Then we make the alphabet, attach the digits to the alphabet with ,.~, and then group them by the digits (this is /. at work). Within each group, we pair off the letter with the corresponding prefix of the string of same digits.

Finally, we run things together: ; to take off the effects of the earlier grouping and _2]\ to put it into the proper table shape.

   _2]\;n(;&.><\)/@|:/.n,.~u:97+i.#n=.,":"0(#~3+e.&7 9)2+i.8
+-+----+
|a|2   |
+-+----+
|b|22  |
+-+----+
|c|222 |
+-+----+
|d|3   |
+-+----+
|e|33  |
+-+----+
|f|333 |
+-+----+
|g|4   |
+-+----+
|h|44  |
+-+----+
|i|444 |
+-+----+
|j|5   |
+-+----+
|k|55  |
+-+----+
|l|555 |
+-+----+
|m|6   |
+-+----+
|n|66  |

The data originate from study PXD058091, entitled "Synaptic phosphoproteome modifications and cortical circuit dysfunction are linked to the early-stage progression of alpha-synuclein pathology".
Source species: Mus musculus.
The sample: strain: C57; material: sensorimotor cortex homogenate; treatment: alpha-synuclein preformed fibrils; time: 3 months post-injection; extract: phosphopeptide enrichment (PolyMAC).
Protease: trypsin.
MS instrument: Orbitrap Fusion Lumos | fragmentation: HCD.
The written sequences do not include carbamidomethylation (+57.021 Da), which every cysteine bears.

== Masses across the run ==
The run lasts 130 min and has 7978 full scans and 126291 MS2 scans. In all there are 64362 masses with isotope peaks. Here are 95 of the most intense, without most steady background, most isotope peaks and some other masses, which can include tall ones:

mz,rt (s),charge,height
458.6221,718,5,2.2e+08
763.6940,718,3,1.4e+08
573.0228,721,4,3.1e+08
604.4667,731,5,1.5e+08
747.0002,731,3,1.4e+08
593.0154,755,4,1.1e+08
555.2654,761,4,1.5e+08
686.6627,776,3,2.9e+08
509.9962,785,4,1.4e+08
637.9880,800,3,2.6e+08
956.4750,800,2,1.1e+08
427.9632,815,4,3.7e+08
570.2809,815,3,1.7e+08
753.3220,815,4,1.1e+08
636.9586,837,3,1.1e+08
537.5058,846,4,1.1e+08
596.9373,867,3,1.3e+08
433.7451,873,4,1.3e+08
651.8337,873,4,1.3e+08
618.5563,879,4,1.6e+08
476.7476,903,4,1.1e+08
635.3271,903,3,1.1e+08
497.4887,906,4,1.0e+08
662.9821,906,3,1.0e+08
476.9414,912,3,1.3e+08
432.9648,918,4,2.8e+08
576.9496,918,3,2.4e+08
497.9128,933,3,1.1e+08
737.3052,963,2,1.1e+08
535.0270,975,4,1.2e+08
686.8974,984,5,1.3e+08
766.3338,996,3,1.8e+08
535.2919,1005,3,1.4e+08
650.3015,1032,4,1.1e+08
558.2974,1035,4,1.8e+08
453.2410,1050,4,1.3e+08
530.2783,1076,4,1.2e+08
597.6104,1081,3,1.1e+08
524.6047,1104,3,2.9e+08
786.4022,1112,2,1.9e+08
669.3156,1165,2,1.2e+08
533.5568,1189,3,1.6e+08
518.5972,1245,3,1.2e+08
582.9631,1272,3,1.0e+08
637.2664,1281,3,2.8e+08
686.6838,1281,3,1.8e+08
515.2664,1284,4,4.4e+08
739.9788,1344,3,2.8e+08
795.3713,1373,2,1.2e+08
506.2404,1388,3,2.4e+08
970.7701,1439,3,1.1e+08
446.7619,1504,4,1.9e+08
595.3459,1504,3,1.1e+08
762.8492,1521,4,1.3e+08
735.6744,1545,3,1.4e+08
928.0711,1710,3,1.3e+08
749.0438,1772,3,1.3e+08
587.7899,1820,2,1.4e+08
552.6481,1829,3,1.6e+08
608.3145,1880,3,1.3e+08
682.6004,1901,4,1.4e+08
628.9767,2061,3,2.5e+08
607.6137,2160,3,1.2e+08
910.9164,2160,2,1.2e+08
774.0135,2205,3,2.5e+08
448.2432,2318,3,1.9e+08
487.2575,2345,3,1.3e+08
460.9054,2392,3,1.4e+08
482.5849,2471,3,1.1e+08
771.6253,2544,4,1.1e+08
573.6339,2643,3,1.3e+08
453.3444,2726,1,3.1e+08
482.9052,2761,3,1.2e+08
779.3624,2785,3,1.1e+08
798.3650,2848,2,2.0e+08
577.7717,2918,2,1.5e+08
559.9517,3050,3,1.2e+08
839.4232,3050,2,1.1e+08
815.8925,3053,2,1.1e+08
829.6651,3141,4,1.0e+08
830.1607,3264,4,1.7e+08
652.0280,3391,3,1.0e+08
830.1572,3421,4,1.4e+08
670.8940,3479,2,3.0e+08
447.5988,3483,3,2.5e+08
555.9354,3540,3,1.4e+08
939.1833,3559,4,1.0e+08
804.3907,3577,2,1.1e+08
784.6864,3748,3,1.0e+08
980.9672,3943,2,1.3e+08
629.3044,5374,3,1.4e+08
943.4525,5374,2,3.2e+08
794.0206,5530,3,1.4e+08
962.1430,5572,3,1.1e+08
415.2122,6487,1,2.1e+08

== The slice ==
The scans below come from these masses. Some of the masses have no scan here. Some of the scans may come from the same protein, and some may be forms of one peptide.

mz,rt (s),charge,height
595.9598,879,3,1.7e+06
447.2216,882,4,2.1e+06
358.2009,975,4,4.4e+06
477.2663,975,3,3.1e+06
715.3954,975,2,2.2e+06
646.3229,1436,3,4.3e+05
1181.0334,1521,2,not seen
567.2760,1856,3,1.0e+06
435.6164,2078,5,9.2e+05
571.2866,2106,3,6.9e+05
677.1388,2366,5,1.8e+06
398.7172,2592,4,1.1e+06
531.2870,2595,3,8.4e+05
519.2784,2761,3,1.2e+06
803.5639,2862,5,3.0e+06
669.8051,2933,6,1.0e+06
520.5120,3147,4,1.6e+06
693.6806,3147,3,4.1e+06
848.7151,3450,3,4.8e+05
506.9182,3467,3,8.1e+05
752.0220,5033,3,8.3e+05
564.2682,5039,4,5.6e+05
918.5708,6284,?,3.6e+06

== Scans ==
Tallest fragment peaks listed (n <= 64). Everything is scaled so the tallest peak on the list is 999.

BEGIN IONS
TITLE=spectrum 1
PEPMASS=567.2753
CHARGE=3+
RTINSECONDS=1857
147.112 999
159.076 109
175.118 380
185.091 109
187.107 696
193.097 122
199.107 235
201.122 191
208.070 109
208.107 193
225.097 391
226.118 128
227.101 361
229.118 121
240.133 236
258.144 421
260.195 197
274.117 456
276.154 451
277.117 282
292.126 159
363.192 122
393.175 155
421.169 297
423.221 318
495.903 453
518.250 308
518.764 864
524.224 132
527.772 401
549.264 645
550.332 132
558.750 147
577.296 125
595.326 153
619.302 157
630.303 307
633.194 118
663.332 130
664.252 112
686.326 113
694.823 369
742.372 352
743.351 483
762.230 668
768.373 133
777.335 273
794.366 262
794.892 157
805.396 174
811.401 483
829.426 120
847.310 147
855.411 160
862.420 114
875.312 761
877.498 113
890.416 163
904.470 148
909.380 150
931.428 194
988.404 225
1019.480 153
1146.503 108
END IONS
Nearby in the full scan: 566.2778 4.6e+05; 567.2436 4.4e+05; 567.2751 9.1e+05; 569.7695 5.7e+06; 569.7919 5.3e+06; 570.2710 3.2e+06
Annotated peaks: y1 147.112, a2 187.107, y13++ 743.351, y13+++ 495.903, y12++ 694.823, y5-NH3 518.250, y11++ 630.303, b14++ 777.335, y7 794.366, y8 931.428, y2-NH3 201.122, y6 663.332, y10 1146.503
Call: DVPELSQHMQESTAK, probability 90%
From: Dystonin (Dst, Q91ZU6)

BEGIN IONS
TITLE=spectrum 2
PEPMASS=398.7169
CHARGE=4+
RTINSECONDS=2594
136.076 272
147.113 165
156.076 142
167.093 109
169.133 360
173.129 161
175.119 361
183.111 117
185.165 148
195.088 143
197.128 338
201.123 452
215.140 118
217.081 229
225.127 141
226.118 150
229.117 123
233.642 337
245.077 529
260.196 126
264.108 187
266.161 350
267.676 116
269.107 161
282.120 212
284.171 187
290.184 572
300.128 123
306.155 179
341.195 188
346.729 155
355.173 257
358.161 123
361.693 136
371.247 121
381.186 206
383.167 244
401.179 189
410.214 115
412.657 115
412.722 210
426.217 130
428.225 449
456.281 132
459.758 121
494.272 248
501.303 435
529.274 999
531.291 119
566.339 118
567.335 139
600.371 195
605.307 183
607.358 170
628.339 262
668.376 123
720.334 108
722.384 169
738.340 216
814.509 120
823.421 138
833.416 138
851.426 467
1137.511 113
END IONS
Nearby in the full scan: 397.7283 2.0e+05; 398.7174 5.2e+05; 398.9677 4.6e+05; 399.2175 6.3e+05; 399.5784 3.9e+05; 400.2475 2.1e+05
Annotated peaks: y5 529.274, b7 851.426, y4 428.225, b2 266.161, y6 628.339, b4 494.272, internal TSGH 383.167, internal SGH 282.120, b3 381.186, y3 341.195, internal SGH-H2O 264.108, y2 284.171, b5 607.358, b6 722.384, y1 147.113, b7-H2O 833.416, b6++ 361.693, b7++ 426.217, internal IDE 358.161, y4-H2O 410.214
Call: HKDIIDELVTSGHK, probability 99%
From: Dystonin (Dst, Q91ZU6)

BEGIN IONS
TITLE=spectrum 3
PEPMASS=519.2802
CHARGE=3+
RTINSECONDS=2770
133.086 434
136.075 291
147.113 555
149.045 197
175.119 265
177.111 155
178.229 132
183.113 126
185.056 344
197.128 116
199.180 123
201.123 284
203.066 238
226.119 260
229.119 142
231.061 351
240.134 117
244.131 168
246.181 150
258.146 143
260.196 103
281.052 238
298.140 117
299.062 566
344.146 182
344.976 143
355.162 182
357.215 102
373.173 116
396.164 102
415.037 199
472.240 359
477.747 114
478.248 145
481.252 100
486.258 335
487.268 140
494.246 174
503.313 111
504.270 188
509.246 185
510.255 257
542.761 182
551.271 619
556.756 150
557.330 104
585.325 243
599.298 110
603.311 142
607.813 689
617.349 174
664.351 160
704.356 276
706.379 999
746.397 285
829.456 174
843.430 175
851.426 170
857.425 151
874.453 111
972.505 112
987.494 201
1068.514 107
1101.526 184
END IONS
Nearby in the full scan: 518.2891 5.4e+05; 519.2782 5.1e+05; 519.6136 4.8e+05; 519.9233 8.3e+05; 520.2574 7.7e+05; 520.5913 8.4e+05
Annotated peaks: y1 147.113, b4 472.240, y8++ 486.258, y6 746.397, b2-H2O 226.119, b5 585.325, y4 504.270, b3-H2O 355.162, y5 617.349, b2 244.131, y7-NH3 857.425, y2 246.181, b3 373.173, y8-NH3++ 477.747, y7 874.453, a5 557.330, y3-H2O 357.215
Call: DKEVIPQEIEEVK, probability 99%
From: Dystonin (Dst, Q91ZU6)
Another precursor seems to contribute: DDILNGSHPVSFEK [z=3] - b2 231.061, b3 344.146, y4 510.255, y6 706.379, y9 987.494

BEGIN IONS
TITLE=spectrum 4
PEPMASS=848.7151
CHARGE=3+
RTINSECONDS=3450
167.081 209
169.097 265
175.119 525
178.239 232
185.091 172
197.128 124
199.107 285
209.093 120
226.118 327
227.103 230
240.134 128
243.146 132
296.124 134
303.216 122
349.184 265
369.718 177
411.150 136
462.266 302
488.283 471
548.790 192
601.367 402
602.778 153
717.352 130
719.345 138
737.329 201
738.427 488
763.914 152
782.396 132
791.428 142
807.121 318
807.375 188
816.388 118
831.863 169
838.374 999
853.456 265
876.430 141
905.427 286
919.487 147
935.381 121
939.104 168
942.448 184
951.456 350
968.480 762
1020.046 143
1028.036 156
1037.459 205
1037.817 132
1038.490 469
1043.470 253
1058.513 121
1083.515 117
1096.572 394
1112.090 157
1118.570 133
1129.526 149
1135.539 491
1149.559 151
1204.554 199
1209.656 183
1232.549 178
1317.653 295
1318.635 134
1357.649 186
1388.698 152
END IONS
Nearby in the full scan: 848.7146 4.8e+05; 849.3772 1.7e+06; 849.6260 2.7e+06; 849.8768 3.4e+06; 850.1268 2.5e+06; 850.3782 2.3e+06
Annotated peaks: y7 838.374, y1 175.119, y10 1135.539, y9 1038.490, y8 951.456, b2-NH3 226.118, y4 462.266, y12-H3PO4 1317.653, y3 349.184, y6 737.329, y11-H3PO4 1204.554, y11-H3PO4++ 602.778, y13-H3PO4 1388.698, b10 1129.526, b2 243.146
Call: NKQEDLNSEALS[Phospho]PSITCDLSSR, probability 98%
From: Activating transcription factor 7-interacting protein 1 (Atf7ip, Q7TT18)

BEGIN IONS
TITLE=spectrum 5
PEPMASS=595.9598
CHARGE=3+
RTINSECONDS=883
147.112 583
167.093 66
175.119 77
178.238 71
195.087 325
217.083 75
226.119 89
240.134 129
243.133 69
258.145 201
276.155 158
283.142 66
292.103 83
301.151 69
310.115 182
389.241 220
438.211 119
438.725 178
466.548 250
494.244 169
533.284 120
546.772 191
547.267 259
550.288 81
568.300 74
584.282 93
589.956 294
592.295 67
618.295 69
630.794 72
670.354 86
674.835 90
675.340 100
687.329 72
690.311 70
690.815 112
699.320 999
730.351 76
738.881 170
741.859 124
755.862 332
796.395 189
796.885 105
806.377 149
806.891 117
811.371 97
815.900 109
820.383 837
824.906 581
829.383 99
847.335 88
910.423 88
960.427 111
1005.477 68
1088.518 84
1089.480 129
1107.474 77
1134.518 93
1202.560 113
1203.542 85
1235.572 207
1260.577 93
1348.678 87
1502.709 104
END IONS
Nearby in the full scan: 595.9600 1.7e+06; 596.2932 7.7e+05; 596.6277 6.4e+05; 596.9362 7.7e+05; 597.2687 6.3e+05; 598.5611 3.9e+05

+-+----+
|o|666 |
+-+----+
|p|7   |
+-+----+
|q|77  |
+-+----+
|r|777 |
+-+----+
|s|7777|
+-+----+
|t|8   |
+-+----+
|u|88  |
+-+----+
|v|888 |
+-+----+
|w|9   |
+-+----+
|x|99  |
+-+----+
|y|999 |
+-+----+
|z|9999|
+-+----+
share|improve this answer

perl, 61 bytes

Examine the mod3 and div3 of a counter $t to determine the base digit and number of repetitions. Handle the special cases of s and z separately.

$t=5;{map{$b=++$t%3+1;$b=4,--$t if/s|z/;$_,int($t/3)x$b}a..z}

With string output:

perl -MData::Dumper -e '$Data::Dumper::Sortkeys=1; $t=5;print Dumper {map{$b=++$t%3+1;$b=4,--$t if/s|z/;$_,int($t/3)x$b}a..z}' 
$VAR1 = {
      'a' => '2',
      'b' => '22',
      'c' => '222',
      'd' => '3',
      'e' => '33',
      'f' => '333',
      'g' => '4',
      'h' => '44',
      'i' => '444',
      'j' => '5',
      'k' => '55',
      'l' => '555',
      'm' => '6',
      'n' => '66',
      'o' => '666',
      'p' => '7',
      'q' => '77',
      'r' => '777',